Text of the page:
Bookmark and Share

Class-action suit filed against Mountaire

Attorneys want compensation for 700 living near poultry plant

By Melissa Steele

melissasteele@capegazette.com

Attorneys representing about 700 people living near the Mountaire poultry plant in Millsboro say it may take $150 million to remedy wastewater contamination, health problems and plummeting property values. They say a class-action suit filed June 13 in Sussex County Superior Court may solve the problems.

Despite years of violations, accompanied by state and federal orders to lower nitrogen levels in wastewater, Mountaire continues to pollute groundwater needed by residents who depend on wells for their drinking water, said Chase Brockstedt of Lewes law firm Baird Mandalas Brockstedt, which filed the 400-page lawsuit in association with Maryland law firm Schochor, Federico & Staton.

Standing alongside a panel of experts in Millsboro Town Hall, Brockstedt said attorneys and experts spent six months researching pollution to groundwater and air by Mountaire's spray irrigation and sludge application process, which spreads material on area farmland and forests.

Brockstedt said they included expert documentation with the lawsuit because “we wanted to have our ducks in a row.”

Co-counsel Phil Federico said the lawsuit seeks to compensate neighbors of the Route 24 plant for health problems associated with high nitrate levels such as cancer, gastrointestinal problems and problems experienced by pregnant women.

“There is a whole health component that people will be compensated for,” he said.

Declining property values for those living near the plant will also be addressed, Federico said. In one case, he said, a property owner was set to sell a parcel of land for $17 million, but it later fell through.

“There's a real stigma associated with owning a property in an environmentally compromised area, and certainly these individuals who live in the area are entitled to be compensated for that,” he said.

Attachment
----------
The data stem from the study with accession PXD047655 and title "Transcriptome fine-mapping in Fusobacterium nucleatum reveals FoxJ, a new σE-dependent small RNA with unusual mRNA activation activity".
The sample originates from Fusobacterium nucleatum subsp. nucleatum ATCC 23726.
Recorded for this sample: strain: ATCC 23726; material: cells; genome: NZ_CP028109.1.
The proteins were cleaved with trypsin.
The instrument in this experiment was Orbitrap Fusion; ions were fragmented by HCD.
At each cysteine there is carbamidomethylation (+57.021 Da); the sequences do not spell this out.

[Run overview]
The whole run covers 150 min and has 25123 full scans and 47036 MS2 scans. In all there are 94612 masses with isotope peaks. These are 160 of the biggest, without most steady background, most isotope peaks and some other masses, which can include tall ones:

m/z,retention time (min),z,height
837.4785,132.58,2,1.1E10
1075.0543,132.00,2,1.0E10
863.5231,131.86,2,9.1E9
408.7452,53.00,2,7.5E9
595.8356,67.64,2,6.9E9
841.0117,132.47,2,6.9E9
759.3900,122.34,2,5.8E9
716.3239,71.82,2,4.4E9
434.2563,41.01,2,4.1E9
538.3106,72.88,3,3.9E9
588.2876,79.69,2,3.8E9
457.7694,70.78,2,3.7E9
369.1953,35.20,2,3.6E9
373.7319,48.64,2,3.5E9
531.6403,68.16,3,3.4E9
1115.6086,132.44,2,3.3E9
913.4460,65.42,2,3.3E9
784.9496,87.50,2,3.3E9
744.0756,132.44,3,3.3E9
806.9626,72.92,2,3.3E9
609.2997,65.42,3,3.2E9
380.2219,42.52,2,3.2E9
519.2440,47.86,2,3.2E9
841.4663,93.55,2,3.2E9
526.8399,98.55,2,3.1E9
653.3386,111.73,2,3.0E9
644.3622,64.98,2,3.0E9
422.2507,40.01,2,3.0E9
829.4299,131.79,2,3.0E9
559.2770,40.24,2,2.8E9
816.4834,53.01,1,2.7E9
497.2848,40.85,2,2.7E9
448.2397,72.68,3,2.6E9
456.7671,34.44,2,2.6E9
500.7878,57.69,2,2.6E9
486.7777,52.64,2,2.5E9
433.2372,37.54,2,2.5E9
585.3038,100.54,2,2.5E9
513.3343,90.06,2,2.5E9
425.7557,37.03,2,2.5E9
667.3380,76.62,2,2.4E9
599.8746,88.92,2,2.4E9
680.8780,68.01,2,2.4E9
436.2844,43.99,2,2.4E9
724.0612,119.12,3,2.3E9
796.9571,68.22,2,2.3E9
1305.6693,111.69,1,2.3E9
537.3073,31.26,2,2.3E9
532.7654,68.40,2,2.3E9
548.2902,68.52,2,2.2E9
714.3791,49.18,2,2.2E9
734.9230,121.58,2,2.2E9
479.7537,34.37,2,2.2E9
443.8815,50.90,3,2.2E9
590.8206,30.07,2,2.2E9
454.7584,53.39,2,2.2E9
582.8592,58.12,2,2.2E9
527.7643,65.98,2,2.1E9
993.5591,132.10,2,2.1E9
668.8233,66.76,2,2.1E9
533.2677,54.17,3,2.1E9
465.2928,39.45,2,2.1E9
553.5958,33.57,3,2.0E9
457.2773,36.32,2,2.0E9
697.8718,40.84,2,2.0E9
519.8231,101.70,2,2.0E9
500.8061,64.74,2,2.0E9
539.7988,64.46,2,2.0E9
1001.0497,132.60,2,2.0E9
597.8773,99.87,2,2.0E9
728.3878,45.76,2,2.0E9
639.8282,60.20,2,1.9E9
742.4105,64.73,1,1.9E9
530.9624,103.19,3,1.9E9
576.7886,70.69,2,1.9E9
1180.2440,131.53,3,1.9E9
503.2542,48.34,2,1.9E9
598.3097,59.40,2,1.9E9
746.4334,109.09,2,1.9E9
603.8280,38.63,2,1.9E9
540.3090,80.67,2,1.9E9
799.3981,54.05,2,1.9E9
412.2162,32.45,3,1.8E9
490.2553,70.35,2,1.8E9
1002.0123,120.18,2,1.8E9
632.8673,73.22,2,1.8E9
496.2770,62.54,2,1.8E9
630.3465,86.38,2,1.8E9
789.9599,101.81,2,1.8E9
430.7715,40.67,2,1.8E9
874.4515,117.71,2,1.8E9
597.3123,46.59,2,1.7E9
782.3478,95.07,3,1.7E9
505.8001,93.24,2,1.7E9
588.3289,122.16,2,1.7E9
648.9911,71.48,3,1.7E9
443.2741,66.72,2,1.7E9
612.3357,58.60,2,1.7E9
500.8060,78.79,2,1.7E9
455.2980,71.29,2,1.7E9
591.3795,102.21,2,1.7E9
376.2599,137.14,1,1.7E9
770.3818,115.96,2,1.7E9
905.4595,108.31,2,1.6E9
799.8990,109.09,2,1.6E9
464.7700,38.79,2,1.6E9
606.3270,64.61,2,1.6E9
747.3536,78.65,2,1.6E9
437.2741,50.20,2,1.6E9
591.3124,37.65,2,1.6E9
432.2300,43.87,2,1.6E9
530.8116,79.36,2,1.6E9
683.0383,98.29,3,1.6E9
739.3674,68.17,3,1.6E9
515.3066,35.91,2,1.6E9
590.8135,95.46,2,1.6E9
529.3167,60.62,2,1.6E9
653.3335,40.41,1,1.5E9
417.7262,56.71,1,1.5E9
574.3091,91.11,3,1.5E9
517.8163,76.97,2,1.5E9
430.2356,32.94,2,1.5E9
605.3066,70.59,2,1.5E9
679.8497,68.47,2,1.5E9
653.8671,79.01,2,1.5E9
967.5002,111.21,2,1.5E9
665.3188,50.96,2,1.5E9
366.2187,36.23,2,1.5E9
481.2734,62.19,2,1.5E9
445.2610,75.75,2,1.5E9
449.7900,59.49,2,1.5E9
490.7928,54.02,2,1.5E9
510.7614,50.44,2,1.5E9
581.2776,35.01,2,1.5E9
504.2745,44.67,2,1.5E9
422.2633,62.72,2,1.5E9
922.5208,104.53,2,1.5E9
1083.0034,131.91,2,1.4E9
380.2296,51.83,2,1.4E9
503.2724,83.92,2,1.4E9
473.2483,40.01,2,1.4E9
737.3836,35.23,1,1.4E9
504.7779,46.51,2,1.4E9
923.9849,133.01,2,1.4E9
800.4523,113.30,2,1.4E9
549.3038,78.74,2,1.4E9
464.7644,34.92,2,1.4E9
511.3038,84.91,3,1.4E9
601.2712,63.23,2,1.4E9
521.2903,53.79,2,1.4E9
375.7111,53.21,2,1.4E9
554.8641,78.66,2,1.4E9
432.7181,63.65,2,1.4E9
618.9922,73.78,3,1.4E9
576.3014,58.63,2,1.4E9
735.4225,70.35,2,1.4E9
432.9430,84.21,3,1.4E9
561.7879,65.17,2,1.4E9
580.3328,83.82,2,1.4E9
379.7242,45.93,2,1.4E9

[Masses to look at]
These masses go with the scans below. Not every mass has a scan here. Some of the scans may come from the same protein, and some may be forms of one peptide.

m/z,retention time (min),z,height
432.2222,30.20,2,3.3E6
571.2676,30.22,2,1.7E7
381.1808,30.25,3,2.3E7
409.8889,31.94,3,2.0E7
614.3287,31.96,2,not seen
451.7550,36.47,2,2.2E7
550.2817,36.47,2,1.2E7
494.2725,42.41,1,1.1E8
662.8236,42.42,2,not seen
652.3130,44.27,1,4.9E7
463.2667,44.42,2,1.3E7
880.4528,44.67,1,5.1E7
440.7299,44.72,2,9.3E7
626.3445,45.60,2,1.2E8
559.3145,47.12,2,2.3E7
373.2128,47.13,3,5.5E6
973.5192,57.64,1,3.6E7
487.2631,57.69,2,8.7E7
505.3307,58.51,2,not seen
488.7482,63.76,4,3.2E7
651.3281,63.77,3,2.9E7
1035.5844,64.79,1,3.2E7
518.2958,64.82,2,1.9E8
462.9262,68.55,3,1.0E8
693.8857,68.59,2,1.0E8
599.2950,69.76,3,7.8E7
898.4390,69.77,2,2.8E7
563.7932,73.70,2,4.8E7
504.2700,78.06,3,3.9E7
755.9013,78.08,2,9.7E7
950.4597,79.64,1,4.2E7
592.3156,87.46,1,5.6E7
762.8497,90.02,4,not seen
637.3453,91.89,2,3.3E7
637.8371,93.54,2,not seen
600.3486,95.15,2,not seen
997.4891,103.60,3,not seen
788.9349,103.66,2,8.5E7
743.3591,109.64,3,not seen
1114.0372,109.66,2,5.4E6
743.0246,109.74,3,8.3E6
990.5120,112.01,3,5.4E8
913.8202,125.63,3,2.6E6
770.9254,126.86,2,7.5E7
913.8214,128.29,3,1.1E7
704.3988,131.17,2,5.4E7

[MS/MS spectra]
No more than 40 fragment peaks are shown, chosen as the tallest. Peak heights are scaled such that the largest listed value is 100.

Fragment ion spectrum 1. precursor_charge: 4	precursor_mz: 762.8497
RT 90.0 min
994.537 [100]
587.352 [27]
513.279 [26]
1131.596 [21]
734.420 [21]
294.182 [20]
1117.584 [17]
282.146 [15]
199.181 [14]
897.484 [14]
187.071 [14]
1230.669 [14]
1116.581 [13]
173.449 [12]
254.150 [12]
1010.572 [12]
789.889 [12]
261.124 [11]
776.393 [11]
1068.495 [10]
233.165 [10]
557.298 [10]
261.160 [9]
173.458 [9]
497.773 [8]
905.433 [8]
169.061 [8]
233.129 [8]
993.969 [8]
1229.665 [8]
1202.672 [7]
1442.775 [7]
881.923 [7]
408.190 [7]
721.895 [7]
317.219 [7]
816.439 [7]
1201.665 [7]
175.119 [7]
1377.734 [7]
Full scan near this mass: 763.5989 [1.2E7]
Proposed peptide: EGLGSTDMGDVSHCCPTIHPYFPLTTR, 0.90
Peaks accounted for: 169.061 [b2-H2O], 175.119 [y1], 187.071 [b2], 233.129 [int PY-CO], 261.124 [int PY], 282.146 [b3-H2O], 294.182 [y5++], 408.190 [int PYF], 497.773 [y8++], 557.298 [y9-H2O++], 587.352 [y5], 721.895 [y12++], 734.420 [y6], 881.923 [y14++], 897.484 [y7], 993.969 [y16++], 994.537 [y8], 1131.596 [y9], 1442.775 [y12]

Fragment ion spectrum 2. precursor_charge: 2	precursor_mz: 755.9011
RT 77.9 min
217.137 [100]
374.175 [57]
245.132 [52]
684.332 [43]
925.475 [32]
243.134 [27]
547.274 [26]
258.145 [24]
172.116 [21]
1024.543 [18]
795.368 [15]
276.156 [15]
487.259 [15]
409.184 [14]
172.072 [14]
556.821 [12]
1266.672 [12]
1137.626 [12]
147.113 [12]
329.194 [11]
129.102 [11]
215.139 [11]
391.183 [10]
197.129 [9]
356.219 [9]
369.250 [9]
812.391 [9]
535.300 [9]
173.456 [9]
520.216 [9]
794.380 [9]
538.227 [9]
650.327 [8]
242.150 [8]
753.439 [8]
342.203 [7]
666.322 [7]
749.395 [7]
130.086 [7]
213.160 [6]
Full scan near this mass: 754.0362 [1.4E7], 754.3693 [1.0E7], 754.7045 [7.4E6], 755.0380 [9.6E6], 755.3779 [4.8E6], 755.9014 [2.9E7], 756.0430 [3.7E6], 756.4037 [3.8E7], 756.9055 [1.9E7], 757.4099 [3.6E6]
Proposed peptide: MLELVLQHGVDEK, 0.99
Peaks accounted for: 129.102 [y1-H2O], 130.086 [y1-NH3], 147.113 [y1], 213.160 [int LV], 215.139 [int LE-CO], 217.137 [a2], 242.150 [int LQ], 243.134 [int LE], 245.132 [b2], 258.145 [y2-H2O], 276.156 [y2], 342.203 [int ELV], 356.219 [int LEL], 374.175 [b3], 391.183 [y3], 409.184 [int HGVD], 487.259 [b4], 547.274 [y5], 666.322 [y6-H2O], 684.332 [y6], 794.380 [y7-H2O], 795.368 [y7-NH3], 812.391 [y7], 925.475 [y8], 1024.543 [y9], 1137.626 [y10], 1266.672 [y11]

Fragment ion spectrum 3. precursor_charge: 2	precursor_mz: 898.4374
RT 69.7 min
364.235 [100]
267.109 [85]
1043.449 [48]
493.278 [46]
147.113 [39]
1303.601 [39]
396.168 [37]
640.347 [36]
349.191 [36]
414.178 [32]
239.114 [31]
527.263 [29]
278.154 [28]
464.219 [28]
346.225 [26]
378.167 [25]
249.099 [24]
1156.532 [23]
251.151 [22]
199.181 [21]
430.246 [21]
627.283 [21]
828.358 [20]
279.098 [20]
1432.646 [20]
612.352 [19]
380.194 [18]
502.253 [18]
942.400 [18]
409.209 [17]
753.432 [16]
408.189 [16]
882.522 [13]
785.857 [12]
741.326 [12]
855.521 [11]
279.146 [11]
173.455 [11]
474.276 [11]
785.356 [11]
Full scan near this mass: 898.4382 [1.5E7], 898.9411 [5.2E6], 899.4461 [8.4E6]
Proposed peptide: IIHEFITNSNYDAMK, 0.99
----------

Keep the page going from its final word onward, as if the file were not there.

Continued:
Consent order input

A consent order recently signed by Department of Natural Resources and Environmental Control Secretary Shawn Garvin and Mountaire officials addresses nitrate contamination only in a small area compared to the greater area affected by runoff and groundwater contamination, according to the lawsuit.

Federico said attorneys for the plaintiffs should be given a seat at the table as DNREC and Mountaire work out a solution for wastewater treatment at the plant. The consent order has been assigned to Sussex County Superior Court Judge Richard F. Stokes, who has yet to sign it. Before the order was assigned to Stokes, Brockstedt filed a motion to intervene because the consent order does not address health effects caused by high nitrate levels.

Federico said the latest lawsuit gives plaintiffs a chance to give their input on the consent order and be part of a solution.

“It certainly is the appropriate vehicle to get these individuals in your community properly taken care of,” he said.

Expert opinions

Joining lawsuit attorneys, a panel of experts painted a picture of Mountaire as a chronic polluter since it began operation in 2003. A review of some of the 50 monitoring wells around the facility shows elevated levels of nitrates that have continued to increase up to six times the permitted level of 10 parts per million.

Dane Bauer, a wastewater spray irrigation expert with 40 years of

Continued on page 19

ATTORNEY CHASE BROCKSTEDT, right, and a panel of wastewater experts announce a class-action lawsuit against Mountaire June 13.

MELISSA STEELE PHOTO


Mountaire

Continued from page 16

experience, said Mountaire is the most egregious violator he has ever seen.

“It's going to take decades to clean up,” he said.

Air and odor expert Deborah Jennings, supported by a study of air quality near Mountaire using 2016 data, said uncovered anaerobic lagoons in Mountaire's existing wastewater system are releasing elevated levels of hydrogen sulfide and ammonia. Both substances cause breathing problems, and the release of fumes could be solved by covering the lagoons, she said.

“They need to cover those lagoons,” she said.

In a statement released shortly after the press conference announcing the class-action lawsuit, Mountaire officials said they expect to receive a copy of the lawsuit soon, and they will defend allegations in court and also question the plaintiffs' experts.

“As we have stated many times previously, elevated levels of nitrates in Sussex County is a very common widespread environmental condition that has existed for many decades, way before the arrival of Mountaire,” the statements reads. “We will have further comment once we have had the opportunity to read the complaint in full.”

Bookmark and Share